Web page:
"At this point, we can all focus on building a great set of tools," says Golub.
The Linux Foundation was brought in to help organize the project - it's been guiding the Linux operating system and other open software projects since its inception in 2000, which Golub says is valuable experience as the project looks to move quickly.
In fact, much of Docker's technology is based on a way more rudimentary version of containers that Linux has had for years.
CoreOS is taking this chance to contribute what it's learned from appc back to Docker says CEO Alex Polvi. For CoreOS, this project is an opportunity to sort of nudge Docker in the way it thought Docker should have been moving in the first place - and customers reap the benefits of their combined expertise.
"Creating a universal format that brings Docker and appc together is particularly important because the format is the bridge that links the tools and companies that build containers, with the tools and companies that host containers," says Google Cloud Platform product manager Craig McLuckie. "A single standard will lead to a more vibrant ecosystem on either side of that divide."
Still, CoreOS, Docker, and anybody else who decides to make container technology are going to continue to compete.
In the same way that big companies like Canonical and Red Hat both make a lot of money by selling their own versions of the common Linux operating system, CoreOS's flagship "rkt" container product and Docker's containers are going to take this agreed-upon Open Container Project standard and turn it into commercial products, each in their own ways, Polvi says.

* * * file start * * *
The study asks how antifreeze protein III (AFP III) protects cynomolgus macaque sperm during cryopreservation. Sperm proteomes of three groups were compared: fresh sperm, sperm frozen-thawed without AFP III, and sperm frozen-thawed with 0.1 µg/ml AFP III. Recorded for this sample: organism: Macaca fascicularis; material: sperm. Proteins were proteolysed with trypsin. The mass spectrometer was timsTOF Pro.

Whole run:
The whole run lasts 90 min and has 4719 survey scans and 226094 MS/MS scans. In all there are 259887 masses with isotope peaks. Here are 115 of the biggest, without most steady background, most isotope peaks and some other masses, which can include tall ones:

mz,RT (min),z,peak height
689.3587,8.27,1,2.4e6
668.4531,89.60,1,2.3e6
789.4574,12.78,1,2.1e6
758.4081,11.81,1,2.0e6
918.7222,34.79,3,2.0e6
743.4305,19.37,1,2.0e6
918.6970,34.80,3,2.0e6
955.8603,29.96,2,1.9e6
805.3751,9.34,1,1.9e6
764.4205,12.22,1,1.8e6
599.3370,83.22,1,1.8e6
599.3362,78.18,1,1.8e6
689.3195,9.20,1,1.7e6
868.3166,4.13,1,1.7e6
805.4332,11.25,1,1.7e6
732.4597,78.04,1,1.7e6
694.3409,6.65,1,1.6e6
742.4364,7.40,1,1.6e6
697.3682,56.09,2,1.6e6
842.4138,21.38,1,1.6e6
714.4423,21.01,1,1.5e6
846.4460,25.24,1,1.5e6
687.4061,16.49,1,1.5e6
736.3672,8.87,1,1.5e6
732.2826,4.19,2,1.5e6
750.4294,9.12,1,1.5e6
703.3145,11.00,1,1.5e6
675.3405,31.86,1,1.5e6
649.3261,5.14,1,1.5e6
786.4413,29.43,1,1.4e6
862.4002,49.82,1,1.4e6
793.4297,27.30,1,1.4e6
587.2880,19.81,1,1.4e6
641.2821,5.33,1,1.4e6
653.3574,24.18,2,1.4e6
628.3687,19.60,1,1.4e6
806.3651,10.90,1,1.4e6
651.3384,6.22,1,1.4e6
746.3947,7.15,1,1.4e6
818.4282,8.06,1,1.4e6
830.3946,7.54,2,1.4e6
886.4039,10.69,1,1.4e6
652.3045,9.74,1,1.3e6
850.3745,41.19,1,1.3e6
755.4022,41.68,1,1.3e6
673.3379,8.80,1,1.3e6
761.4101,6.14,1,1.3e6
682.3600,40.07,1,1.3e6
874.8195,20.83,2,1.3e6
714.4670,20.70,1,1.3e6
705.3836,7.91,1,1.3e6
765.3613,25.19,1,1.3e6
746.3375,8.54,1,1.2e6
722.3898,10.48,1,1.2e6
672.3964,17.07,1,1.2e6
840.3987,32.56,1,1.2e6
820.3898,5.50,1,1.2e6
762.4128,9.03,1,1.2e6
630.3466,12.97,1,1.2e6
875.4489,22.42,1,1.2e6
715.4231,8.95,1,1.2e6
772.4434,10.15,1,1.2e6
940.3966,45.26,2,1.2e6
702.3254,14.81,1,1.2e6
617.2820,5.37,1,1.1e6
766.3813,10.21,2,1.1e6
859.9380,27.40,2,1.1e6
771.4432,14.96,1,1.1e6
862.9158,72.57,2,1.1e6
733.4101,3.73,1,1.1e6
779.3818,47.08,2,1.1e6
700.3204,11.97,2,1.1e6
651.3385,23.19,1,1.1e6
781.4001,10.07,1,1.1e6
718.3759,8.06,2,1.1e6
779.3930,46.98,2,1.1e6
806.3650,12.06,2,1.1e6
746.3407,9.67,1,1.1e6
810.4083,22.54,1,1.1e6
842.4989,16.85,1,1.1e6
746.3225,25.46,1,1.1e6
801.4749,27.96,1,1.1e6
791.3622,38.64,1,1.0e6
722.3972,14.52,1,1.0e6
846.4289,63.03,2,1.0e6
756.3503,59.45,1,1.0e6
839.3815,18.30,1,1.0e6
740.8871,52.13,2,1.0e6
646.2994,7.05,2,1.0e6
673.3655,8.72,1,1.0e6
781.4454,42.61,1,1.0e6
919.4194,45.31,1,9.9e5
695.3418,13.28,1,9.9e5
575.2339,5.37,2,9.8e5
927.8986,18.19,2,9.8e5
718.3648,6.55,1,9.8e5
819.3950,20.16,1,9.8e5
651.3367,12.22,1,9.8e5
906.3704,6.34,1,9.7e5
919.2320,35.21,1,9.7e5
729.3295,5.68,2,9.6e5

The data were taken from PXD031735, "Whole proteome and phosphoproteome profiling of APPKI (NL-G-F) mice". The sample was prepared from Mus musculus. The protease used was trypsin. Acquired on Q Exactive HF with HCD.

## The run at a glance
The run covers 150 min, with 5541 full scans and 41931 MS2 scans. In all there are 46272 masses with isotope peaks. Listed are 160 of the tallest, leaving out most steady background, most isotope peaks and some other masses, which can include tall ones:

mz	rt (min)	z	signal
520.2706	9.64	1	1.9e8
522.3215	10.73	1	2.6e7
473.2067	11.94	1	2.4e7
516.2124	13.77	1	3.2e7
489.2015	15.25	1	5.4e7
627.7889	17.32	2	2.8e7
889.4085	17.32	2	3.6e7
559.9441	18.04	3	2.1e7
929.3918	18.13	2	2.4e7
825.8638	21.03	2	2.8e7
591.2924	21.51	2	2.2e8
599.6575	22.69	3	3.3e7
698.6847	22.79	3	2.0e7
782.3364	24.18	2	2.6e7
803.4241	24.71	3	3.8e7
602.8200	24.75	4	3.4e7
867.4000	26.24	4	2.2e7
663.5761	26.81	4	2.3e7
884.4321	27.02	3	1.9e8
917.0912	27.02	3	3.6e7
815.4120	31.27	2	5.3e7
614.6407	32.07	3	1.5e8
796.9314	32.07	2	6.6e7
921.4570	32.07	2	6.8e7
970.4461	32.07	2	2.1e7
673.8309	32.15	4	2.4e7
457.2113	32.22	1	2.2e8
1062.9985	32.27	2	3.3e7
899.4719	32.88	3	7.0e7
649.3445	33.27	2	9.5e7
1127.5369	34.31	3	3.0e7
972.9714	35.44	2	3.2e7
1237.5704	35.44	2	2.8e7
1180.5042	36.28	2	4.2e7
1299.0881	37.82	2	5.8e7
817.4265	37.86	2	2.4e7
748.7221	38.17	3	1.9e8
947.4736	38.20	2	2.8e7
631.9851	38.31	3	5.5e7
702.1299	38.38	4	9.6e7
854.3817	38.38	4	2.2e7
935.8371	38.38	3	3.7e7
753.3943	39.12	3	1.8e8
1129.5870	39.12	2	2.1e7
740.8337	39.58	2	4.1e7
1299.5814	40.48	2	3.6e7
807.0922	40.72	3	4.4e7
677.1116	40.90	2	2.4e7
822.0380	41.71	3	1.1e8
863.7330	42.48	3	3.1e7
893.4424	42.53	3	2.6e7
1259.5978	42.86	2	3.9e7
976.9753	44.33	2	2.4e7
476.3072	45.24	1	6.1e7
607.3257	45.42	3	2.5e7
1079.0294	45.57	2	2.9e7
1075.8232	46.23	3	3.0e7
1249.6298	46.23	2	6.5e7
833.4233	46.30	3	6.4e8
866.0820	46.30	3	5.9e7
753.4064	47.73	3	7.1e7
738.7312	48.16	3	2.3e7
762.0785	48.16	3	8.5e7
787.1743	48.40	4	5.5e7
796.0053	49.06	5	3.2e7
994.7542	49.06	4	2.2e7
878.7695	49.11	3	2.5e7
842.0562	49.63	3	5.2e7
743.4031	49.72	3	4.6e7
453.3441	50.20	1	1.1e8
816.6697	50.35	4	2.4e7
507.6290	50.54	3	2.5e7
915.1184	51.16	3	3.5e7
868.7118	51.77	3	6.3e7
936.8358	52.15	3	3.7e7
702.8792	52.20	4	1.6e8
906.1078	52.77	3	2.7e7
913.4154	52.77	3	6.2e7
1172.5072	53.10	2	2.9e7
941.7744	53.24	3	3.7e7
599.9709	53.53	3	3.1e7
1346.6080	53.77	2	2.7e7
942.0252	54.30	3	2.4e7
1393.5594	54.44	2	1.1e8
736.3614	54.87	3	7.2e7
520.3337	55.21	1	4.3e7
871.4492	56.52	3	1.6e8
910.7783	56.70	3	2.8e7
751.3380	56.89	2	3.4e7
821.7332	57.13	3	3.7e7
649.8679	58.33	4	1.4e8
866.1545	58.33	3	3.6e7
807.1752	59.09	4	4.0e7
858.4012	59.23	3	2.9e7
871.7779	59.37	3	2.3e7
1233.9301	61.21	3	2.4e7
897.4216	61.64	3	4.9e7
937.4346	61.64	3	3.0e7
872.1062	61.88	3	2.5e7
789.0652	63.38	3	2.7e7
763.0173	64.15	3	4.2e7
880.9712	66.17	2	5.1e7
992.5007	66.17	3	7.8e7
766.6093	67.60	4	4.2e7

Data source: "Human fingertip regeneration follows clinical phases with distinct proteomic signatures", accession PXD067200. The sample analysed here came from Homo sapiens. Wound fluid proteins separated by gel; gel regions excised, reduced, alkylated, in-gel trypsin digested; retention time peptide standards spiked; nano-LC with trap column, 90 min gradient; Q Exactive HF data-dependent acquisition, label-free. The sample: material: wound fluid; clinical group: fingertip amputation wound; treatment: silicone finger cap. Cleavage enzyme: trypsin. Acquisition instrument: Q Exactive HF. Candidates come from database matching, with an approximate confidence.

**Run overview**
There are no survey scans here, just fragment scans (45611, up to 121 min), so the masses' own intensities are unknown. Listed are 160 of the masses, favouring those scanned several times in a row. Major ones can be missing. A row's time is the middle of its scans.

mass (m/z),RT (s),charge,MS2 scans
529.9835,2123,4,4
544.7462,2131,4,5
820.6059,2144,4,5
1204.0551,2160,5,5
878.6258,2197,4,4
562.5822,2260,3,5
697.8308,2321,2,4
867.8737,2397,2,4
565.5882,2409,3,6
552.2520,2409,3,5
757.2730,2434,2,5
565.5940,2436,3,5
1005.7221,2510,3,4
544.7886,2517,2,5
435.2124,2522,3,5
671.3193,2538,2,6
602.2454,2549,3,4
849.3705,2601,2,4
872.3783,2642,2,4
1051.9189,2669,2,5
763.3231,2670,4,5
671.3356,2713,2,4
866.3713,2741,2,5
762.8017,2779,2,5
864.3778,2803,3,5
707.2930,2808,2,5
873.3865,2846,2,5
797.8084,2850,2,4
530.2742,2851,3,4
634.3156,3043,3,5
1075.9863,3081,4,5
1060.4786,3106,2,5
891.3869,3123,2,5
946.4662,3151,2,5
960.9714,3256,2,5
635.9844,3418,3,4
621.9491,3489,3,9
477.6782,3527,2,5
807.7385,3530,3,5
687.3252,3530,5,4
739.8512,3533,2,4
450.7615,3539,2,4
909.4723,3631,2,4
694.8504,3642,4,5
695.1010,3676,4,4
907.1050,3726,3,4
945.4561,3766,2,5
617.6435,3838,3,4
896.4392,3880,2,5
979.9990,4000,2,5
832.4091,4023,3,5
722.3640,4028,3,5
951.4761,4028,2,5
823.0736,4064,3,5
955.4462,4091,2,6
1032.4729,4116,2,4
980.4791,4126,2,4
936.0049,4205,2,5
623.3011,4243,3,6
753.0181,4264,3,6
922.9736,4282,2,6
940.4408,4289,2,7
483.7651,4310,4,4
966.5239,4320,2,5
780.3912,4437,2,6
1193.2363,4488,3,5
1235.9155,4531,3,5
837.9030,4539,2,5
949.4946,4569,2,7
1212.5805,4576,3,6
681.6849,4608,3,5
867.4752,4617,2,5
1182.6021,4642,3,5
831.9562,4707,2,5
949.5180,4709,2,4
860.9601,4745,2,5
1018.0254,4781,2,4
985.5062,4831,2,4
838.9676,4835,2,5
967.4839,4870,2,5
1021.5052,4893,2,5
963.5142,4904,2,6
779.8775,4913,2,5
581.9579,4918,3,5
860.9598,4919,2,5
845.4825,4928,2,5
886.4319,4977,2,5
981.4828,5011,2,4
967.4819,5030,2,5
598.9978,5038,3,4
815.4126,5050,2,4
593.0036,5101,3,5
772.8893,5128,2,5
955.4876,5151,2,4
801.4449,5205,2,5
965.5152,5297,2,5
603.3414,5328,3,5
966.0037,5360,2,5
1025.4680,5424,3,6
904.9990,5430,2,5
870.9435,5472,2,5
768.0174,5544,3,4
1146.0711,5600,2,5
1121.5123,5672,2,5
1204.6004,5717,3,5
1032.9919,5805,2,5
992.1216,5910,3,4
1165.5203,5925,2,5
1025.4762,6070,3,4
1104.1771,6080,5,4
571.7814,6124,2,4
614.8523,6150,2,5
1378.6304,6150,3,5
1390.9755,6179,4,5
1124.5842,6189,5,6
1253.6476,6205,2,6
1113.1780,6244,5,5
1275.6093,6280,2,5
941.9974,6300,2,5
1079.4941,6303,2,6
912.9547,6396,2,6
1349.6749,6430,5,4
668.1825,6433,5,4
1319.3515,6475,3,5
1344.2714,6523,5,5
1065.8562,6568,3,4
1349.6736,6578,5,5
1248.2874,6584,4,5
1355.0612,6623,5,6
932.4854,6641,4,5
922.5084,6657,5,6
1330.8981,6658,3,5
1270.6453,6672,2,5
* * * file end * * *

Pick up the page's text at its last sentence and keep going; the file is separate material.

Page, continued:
After all, competition is just as important in software containers as it is in any other market.
"If we're all honest about wanting standards to exist, one must also want competing implementations to exist," says Polvi.
The major difference is that now, customers of both companies can rest assured that all of the container management tools out there, like Google's Kubernetes project, and all the cloud platforms out there, like Microsoft Azure and Amazon Web Services, are going to continue to support every container format out there.
"It's exciting to see an initiative that offers common container technology regardless of a customer's choice of OS or cloud provider. We look forward to supporting the Open Container Project through our work around Windows Server and Linux Containers, and across our cloud platform," says Microsoft Azure architect John Gossman.
For big companies like Goldman Sachs, which is both a big investor in Docker and a major user of its technology, it's one fewer thing keeping them from moving towards adopting containers. It's probably a big part of why Goldman Sachs signed on with the Open Container Project.
"We applaud Docker and the founding members on the work they're doing today to ensure container technologies continue to drive innovation in the enterprise far into the future," says the Linux Foundation's Zemlin.